Besides the beautiful islands that make up Siargao, Bucas Grande island, which is located in the town of Socorro, is another ideal place to visit in Surigao del Norte. Socorro is another municipality in Surigao del Norte, and it can be reached via a boat from Dapa port in Siargao.
Though it’s possible to include Bucas Grande island in your Siargao trip, doing so is a bit tricky because of the limited boat schedules and the expensive prices for a private boat ride to and from Dapa port in Siargao. In fact, this is probably the most difficult part of the Surigao del Sur/Surigao del Norte itinerary that I prepared. 😀 Here’s a guide for you though, based on our experience.
What to See in Bucas Grande – Places to Visit
The entire Bucas Grande island surprisingly offers a lot of beautiful places to explore and several activities to enjoy. Most tourists would often mistakenly interchange Bucas Grande with Sohoton Cove or the Stingless Jellyfish Sanctuary, but it is important to take note that the two places can actually be found IN Bucas Grande island.
Sohoton Cove and the Stingless Jellyfish Sanctuary are the most popular sites to visit in Bucas Grande, but there are other places to explore in the island too. Take note though that there’s a different price for each site you visit.
Stingless Jellyfish Sanctuary
Fee: 100 per person
I looooved the stunning color of the water in this place. The stingless jellyfish sanctuary is a small area near the registration site on the island, and as its name suggests, it is home to stingless jellyfish, though they’re mostly abundant during the rainy season.
The sanctuary is probably just a 5- to 10-minute boat ride from the registration area. The boat is small and can only accommodate two persons – you and your boatman. Though there’s really nothing to do here besides swim with the jellyfish, the site is a marvel.
Even before you reach the place, you’ll be captivated by the calm water, which beautifully glistens with its emerald/cyan green hue. The water is very clear too. In fact, I would be happy to go there even if there were no jellyfish to see 😀
Speaking of jellyfish, we only saw a few during our visit, since it was still summertime. The boatman said that there are many during the rainy season, around June to August. You can stay in your boat and marvel at the creatures from there, but you can also swim in the water for a close encounter with the jellyfish.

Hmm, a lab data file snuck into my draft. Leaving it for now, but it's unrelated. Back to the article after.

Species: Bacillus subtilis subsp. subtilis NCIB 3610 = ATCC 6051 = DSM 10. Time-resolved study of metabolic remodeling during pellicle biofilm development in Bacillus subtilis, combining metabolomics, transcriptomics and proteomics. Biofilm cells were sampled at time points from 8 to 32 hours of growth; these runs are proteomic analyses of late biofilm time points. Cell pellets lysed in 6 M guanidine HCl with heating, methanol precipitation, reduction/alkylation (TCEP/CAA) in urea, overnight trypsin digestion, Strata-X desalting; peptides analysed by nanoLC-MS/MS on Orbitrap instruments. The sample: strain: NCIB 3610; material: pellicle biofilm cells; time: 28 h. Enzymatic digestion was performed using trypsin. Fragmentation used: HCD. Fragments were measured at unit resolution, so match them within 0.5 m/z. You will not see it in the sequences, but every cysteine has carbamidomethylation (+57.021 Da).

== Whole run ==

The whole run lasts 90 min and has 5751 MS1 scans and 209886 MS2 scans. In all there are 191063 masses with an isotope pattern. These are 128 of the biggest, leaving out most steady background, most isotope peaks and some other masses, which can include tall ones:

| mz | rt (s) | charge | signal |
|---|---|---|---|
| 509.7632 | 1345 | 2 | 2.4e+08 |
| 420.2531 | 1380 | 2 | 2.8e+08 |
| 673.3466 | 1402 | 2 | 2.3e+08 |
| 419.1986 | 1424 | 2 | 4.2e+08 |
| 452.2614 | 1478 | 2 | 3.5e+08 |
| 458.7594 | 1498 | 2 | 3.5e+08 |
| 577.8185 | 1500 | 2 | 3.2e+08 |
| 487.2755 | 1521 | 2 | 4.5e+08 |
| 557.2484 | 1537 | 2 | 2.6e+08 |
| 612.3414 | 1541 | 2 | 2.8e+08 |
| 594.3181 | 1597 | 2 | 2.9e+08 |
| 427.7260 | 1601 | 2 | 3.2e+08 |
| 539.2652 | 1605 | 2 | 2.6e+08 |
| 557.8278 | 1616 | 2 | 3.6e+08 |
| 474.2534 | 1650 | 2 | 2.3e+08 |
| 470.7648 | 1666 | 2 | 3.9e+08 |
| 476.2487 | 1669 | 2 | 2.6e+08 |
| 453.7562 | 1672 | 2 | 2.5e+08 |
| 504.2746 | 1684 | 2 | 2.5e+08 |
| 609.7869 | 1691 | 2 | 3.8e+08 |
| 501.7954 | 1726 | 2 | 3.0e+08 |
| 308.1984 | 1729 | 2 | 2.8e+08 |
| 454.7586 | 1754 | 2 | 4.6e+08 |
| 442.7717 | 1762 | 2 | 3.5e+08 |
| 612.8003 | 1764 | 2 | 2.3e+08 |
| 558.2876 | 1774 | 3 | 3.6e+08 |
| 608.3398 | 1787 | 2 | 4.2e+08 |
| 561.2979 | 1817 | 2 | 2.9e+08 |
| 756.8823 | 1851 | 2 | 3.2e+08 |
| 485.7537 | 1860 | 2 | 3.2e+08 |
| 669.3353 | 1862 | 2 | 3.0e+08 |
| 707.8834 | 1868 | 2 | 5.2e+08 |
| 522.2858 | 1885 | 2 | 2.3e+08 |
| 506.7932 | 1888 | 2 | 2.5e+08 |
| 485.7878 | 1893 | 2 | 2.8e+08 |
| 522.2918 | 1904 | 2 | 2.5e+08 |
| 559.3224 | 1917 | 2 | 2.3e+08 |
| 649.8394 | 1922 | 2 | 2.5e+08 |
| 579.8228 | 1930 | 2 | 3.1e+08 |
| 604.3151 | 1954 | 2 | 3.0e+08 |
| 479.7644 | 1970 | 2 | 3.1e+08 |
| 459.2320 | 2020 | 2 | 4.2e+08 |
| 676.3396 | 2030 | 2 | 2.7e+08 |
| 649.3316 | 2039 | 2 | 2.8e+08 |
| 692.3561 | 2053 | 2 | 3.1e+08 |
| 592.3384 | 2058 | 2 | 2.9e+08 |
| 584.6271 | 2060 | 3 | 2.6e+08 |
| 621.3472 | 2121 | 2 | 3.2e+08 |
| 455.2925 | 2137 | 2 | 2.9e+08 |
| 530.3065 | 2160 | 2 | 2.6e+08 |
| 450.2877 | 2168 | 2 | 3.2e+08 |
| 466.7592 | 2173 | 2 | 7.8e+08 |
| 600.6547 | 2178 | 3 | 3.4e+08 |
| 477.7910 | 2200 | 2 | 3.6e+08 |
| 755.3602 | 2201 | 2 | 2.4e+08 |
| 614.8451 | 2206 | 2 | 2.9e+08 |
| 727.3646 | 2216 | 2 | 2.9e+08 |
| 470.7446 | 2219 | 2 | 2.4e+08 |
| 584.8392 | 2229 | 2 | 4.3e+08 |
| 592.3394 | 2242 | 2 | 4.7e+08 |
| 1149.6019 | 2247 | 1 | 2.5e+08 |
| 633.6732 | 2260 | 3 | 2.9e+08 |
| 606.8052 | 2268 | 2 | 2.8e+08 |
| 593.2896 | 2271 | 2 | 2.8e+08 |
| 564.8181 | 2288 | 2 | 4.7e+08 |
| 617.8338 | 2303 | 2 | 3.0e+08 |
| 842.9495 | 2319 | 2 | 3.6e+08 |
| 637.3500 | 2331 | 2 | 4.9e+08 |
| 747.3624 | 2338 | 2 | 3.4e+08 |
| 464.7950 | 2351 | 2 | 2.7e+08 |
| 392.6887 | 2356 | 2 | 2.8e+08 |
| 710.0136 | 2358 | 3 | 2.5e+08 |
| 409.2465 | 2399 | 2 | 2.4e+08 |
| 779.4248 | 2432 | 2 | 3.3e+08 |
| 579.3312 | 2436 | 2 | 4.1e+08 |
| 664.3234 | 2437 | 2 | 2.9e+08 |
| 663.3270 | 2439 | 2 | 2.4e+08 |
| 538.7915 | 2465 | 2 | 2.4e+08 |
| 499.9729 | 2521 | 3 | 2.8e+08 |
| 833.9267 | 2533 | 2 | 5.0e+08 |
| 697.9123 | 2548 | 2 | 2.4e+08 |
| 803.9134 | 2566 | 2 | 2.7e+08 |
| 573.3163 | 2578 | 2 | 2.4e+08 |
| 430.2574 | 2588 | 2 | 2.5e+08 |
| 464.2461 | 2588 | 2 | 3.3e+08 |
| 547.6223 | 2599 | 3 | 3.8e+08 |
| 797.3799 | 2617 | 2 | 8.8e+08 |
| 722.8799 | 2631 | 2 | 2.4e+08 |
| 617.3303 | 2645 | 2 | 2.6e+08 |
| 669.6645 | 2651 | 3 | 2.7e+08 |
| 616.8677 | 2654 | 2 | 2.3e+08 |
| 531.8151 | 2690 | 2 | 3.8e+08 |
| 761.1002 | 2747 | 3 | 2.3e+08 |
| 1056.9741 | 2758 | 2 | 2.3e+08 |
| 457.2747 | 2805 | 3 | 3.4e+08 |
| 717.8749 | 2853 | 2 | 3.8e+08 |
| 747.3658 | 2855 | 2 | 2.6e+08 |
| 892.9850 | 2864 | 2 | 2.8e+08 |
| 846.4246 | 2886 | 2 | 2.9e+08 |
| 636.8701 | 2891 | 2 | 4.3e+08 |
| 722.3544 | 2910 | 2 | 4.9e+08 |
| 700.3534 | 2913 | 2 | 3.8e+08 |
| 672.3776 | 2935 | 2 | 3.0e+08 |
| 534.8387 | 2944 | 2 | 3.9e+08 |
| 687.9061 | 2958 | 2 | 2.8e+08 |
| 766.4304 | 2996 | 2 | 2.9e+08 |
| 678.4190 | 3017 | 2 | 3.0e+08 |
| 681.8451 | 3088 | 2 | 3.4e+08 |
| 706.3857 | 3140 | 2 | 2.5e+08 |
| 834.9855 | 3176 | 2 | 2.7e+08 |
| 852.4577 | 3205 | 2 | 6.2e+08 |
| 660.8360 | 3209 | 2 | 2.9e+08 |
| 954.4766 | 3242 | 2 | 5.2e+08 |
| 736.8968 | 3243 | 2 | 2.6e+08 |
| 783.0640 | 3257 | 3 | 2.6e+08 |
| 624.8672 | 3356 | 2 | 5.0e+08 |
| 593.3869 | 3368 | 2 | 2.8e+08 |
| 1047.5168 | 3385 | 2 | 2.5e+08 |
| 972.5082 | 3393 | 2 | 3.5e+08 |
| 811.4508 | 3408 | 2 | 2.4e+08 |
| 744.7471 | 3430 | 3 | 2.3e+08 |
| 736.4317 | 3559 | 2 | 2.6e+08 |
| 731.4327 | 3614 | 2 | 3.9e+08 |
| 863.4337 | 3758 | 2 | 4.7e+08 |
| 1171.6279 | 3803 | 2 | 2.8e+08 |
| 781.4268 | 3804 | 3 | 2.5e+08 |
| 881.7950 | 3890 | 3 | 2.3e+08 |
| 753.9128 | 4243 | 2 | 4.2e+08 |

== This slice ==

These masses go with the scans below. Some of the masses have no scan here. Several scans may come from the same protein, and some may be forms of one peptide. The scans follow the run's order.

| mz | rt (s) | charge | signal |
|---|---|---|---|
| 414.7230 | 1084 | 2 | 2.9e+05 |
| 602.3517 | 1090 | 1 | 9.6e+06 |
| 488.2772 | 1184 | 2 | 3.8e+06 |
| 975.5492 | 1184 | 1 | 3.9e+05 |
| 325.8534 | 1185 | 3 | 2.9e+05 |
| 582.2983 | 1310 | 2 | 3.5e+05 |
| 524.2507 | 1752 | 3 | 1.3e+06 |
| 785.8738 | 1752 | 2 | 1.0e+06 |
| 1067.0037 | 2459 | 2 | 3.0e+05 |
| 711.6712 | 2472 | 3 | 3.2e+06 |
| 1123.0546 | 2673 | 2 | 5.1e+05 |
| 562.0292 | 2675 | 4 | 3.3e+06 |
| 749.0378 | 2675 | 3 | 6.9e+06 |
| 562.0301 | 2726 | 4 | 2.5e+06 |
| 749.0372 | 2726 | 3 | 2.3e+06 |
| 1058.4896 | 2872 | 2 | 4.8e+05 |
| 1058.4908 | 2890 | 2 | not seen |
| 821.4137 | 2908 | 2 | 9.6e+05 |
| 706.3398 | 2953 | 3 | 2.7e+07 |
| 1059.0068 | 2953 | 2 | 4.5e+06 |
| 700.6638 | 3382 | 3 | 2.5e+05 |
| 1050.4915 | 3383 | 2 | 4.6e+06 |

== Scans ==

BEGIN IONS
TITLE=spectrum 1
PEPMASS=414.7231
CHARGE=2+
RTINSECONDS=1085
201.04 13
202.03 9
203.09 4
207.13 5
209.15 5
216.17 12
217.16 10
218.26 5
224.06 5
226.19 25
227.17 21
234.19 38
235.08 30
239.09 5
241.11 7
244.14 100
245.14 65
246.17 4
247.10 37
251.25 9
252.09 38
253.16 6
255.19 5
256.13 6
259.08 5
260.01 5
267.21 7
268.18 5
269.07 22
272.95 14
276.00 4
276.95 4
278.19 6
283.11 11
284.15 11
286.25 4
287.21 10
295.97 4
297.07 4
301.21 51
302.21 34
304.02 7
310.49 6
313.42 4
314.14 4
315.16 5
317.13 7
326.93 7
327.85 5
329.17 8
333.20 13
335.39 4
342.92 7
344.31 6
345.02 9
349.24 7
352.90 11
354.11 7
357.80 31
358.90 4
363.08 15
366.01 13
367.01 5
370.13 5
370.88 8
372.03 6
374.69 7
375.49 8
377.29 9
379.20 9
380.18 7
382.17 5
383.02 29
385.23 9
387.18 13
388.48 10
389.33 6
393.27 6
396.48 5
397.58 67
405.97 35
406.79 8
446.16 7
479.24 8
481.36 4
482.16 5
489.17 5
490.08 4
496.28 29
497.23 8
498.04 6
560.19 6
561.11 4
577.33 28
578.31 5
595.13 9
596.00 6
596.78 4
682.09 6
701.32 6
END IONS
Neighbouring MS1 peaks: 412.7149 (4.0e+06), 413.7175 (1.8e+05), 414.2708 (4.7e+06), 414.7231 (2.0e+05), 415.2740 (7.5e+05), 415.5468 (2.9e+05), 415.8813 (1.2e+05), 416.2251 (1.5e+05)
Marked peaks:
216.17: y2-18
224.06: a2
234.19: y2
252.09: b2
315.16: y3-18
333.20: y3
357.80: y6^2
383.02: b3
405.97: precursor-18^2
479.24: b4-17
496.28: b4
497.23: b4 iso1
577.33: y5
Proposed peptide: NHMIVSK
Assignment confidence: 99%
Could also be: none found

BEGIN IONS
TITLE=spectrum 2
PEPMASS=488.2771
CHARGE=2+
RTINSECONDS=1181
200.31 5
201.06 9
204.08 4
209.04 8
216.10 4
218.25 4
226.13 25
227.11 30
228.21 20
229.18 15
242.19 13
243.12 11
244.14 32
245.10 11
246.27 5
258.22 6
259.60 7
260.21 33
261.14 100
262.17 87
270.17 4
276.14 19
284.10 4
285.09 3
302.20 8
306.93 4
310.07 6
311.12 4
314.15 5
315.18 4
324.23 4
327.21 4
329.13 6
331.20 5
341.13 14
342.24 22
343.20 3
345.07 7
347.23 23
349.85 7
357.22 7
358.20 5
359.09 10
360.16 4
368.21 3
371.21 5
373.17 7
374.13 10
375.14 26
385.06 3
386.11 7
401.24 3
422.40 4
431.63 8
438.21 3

Again, the jellyfish is stingless, so there’s absolutely nothing to worry about. 😀 In fact, that was the only time I was delighted to actually see a jellyfish. 😀
Non-swimmers should take note though that the water is deep, but lifejackets are provided before you set out to the site. However, the time on the site is limited. After about 15 or 20 minutes, we were told by the boatman that we had to go back to the registration area. Bitin.
The Stingless Jelly Fish Sanctuary is actually my only reason for going to Bucas Grande. But since our time there was surprisingly limited and we had nothing to do afterward, we opted to visit Sohoton Cove as well. As I said, each site costs differently, and we paid Php1000 for the visit to Sohoton Cove, if I remember correctly.
The Sohoton Cove tour takes you to two caves, and the boat can only enter the caves during low tide since the entrance is low and narrow. The first cave, if I remember correctly, is the one where the water “glows.” You have to get off from the boat and swim inside the cave.
As it’s dark inside, you’ll observe that when you make movements in the water, it actually glows, possibly because of the faint light coming from the cave’s small entrance. It was a beautiful sight though difficult to capture with a GoPro since it’s basically pitch black inside the cave. It was my own version of bioluminescence plankton (which is still on my bucket list!) which I thoroughly enjoyed. 😀